Vinyl Turnip Vinyl Turnip is offline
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Originally Posted by MeanOldLady View Post
Yes. I actually overheard someone talking about me once. I had the audacity to wear a white sweater one day, and that offended her somehow.
I've heard of "white wedding dress" objections, but white sweater? Was this a "never after Labor Day" thing?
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  #41  
Old 03-08-2011, 12:01 PM
RedBloom RedBloom is offline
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I worked at a start-up 10 years or so ago.... one of my co-workers accidentally sent me an instant message (instead of another guy at work) which clearly stated that "RedBloom did this and that and boy is she dingy and stupid"... so I wrote back and asked if he meant to send that to me. One hour goes by, then he sends out an email to everyone at work stating that his IM was hacked and someone *else* wrote that. Uh-huh.

He was always so nice to my face, a real charmer. This bothered me terribly for a long time. Thankfully I was laid off shortly after.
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  #42  
Old 03-08-2011, 01:21 PM
ethelbert ethelbert is offline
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Of course they're talking about me.

I have tiger blood.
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  #43  
Old 03-08-2011, 01:42 PM
hotflungwok hotflungwok is offline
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The company I work for doesn't limit our internet access, so I used youtube as a radio, just leaving it up on one monitor and working on the other. A guy who sits behind started telling people here that all I do is watch youtube videos all day. He made an offhand joke about it one day, and I found this out after asking around. He's basically been telling people that I don't do any work, and apparently it's made it's way to some of the managers, including my own.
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  #44  
Old 03-08-2011, 02:04 PM
DeepLiquid DeepLiquid is offline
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Join Date: Oct 2007
Seems having people talk behind your back at work is just the norm, I don't pay much attention to it. However, I have had a coworker approach me and want to speak confidentially, she told me something two other coworkers had said about me in a meeting that could affect me professionally... but finished with "I thought you should know, but please don't say anything because they'll know it was me". Umm, too bad, you brought it to my attention so I'm going to follow up on it.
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  #45  
Old 03-08-2011, 02:53 PM
Left Hand of Dorkness Left Hand of Dorkness is offline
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Join Date: May 1999
A bad situation once.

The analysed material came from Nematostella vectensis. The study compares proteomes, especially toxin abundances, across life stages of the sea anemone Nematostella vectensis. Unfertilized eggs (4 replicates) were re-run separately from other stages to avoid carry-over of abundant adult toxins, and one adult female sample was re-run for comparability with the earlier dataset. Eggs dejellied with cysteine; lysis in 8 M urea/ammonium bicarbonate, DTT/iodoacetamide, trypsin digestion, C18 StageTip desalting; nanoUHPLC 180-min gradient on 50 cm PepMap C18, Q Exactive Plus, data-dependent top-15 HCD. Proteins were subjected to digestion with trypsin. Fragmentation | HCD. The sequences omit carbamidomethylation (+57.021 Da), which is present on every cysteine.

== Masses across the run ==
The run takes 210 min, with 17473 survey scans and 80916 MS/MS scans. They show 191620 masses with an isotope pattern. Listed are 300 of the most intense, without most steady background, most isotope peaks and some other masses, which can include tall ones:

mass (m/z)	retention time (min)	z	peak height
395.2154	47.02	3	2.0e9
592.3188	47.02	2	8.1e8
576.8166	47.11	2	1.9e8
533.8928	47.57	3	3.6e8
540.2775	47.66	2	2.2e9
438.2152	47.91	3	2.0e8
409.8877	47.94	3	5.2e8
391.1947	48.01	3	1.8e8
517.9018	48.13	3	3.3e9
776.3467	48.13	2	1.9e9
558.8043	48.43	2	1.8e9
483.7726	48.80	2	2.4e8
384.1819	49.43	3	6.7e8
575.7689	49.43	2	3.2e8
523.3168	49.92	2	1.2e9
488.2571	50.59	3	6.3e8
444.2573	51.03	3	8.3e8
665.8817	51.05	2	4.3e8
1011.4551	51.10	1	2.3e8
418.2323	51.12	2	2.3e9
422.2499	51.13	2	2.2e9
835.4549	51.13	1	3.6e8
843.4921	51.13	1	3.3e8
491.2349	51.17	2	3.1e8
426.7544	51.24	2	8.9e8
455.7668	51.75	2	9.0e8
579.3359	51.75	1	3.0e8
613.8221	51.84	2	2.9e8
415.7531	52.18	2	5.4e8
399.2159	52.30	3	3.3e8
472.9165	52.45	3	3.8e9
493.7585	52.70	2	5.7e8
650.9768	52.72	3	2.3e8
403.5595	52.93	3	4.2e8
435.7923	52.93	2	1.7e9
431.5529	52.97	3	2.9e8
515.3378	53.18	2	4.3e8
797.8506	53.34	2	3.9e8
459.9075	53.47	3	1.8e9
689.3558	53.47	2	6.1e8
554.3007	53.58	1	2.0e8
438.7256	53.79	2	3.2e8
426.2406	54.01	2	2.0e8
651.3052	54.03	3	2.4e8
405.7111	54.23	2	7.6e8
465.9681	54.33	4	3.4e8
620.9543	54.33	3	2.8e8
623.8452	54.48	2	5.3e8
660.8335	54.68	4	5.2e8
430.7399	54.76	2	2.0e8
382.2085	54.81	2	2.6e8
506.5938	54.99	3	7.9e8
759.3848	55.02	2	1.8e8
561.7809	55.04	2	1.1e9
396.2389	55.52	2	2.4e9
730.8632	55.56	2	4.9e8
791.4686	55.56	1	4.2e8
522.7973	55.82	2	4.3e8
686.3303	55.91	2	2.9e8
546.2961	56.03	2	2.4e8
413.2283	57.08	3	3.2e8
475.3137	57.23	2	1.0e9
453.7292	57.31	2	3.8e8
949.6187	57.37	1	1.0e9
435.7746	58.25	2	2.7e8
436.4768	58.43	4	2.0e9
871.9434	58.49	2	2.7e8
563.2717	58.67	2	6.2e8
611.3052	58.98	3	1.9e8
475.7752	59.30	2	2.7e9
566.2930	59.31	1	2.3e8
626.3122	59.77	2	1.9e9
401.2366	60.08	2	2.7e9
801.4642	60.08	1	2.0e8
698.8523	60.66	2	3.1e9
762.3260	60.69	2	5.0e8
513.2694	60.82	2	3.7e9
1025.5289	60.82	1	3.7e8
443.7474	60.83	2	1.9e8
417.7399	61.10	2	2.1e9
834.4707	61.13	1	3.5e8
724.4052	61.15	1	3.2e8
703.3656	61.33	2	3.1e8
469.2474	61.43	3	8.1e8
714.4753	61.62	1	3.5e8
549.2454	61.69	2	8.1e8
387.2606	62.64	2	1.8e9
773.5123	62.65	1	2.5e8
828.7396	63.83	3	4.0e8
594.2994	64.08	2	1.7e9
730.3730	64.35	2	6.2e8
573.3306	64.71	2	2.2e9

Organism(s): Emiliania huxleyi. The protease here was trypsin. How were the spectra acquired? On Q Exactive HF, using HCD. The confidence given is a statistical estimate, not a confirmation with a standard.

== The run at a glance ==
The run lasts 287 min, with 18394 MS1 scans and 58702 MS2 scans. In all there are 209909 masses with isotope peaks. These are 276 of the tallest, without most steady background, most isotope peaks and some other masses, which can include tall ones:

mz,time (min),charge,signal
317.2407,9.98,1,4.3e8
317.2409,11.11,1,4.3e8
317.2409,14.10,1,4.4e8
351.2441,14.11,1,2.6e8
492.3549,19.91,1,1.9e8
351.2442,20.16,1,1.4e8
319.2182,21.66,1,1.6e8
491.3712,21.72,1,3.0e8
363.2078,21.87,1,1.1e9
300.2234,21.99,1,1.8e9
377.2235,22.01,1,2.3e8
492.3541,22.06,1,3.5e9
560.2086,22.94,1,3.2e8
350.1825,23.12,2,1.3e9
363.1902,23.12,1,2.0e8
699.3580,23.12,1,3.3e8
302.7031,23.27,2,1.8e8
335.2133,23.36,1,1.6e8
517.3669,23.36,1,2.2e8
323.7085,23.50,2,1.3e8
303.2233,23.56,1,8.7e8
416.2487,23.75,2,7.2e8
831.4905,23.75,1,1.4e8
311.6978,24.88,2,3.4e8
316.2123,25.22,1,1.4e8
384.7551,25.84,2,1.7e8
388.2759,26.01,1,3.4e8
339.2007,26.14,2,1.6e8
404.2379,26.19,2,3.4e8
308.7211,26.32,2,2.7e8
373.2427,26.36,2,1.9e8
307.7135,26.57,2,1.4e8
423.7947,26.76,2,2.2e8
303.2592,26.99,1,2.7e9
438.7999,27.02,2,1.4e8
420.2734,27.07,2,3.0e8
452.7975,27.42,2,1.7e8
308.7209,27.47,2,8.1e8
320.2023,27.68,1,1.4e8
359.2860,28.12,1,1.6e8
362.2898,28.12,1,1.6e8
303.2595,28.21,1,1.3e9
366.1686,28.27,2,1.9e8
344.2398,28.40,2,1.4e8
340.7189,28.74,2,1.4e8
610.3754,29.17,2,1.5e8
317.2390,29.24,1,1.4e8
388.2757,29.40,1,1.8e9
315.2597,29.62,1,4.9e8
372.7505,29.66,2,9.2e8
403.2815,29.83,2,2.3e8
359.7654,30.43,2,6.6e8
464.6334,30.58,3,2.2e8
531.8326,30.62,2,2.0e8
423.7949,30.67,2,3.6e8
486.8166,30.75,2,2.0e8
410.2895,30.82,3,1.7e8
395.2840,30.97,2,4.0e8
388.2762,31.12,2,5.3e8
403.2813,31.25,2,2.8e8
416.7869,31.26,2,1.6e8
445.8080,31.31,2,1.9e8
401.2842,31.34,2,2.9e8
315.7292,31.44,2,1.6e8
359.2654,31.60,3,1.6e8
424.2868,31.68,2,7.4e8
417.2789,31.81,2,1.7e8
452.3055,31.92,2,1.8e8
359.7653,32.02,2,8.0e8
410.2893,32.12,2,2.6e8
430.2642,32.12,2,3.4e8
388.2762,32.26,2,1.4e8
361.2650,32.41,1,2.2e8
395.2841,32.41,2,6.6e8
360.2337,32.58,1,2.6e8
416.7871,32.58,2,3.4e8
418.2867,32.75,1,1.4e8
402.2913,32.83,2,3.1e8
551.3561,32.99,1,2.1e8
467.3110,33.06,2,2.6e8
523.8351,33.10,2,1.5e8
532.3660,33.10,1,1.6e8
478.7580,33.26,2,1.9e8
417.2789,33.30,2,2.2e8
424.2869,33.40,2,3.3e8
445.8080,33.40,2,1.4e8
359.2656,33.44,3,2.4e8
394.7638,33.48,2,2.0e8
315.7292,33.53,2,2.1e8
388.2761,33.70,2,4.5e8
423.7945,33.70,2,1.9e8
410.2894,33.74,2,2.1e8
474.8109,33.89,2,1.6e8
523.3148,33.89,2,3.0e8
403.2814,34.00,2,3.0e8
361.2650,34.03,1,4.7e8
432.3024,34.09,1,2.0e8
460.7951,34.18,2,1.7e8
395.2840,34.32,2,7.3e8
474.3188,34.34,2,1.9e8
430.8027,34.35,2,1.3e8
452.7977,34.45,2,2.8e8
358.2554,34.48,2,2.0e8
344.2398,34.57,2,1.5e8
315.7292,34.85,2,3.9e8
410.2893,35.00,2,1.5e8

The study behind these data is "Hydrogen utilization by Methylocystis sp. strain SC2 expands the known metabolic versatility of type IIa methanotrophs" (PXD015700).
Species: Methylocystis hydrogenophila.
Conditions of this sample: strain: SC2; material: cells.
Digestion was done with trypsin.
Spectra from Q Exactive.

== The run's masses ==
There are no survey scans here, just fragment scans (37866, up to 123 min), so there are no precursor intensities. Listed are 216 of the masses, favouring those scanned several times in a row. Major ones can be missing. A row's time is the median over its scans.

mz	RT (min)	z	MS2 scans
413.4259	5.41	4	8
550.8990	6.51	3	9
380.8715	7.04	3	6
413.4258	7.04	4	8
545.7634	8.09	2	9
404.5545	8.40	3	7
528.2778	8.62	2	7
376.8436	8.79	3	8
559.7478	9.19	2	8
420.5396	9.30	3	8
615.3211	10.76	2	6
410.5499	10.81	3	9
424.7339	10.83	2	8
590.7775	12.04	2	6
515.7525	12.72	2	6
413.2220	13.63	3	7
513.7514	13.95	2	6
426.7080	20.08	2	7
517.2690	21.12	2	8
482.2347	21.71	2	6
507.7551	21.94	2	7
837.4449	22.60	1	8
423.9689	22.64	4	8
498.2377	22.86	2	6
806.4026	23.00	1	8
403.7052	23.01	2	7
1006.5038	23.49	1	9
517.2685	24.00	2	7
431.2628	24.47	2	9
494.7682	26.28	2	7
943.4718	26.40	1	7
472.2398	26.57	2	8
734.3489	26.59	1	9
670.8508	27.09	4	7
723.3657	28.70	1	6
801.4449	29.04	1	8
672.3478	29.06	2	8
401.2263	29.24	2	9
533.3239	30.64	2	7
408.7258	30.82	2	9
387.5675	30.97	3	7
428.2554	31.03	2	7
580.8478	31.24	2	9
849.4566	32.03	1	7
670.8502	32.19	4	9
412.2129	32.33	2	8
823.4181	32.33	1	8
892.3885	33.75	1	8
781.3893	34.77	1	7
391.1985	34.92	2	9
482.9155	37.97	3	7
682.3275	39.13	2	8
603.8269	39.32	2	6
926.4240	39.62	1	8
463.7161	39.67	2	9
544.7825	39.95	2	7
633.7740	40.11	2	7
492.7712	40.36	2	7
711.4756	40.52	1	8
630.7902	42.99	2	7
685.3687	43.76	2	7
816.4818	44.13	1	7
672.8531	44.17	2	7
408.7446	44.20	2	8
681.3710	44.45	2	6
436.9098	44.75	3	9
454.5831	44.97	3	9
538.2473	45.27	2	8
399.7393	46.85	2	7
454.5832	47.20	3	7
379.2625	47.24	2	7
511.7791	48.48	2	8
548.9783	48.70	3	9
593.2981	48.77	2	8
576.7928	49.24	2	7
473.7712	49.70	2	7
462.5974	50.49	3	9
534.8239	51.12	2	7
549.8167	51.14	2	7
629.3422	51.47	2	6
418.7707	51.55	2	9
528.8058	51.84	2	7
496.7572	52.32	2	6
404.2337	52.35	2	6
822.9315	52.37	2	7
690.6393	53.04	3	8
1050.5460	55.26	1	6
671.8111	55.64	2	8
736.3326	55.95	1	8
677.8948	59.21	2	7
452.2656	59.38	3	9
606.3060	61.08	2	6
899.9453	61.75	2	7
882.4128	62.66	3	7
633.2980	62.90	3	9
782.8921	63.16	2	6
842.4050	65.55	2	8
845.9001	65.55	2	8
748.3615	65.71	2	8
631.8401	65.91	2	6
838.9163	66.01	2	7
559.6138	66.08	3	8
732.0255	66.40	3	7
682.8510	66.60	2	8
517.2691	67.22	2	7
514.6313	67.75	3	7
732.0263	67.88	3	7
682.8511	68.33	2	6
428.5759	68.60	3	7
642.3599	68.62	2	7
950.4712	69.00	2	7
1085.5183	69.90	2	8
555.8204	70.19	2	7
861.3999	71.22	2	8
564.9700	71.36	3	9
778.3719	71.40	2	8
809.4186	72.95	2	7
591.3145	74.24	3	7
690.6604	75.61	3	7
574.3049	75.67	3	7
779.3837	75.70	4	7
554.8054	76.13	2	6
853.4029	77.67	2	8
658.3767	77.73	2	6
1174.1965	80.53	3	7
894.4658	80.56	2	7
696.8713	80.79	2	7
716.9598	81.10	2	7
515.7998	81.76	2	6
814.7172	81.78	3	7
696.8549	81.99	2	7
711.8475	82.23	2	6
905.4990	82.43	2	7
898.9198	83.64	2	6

I was working for a nonprofit that was organizing an international conference for unions of the working poor. Small group--5 employees total--and I was the new kid. Because we were so small, it didn't make sense to hire a van to pick up out-of-town guests, and I passed my opinion along to my boss, along with information about everyone's flight numbers and schedules: in years past she'd picked up international guests from the airport, and my understanding was that this was the schedule she needed to do it again that year. She left to go get ready for the conference (in another city), and I flew down a couple of days later, to find out that she hadn't picked anyone up from the airport and had concocted a story about how I was supposed to have arranged transportation for them. One poor guy from El Salvador didn't speak a word of English and ended up spending the night outside in downtown Atlanta before walking a dozen miles the next day to where he knew of another nonprofit that could help him out. My boss blamed me for the whole thing, claiming I'd never given her the list.

What's more, her hotel room was right next to mine, and I woke up that night to hear her bitching about me to my co-worker. I got up, knocked on her door, and chewed her out for it.

When we got back to our main office, I found the schedule of flights on the conference table where she'd left it. She was astonished when I gave notice, thinking that we'd worked everything out. To the day I left she never understood why I was leaving.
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  #46  
Old 03-08-2011, 05:40 PM
j666 j666 is offline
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Join Date: May 2002
Quote:
Originally Posted by Diogenes the Cynic View Post
I think that pretty much everybody talks about everybody to some degree, and not always maliciously. One thing I always assume is that anyone who badmouths everybody else in front of you (there's always one of those) is also badmouthing you to everybody else.
And if only our bosses would think of that, our lives would be so much easier ...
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  #47  
Old 03-08-2011, 07:47 PM
Cat Whisperer Cat Whisperer is offline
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Join Date: Oct 2000
Location: Lethbridge, AB.
Posts: 48,183
Quote:
Originally Posted by RedBloom View Post
I worked at a start-up 10 years or so ago.... one of my co-workers accidentally sent me an instant message (instead of another guy at work) which clearly stated that "RedBloom did this and that and boy is she dingy and stupid"... so I wrote back and asked if he meant to send that to me. One hour goes by, then he sends out an email to everyone at work stating that his IM was hacked and someone *else* wrote that. Uh-huh. <snip>.
You worked with Hal Briston?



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  #48  
Old 03-08-2011, 07:51 PM
clairobscur clairobscur is offline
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Location: Paris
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If my coworkers were only talking *behind my back*, it would be a significant improvement in our relations.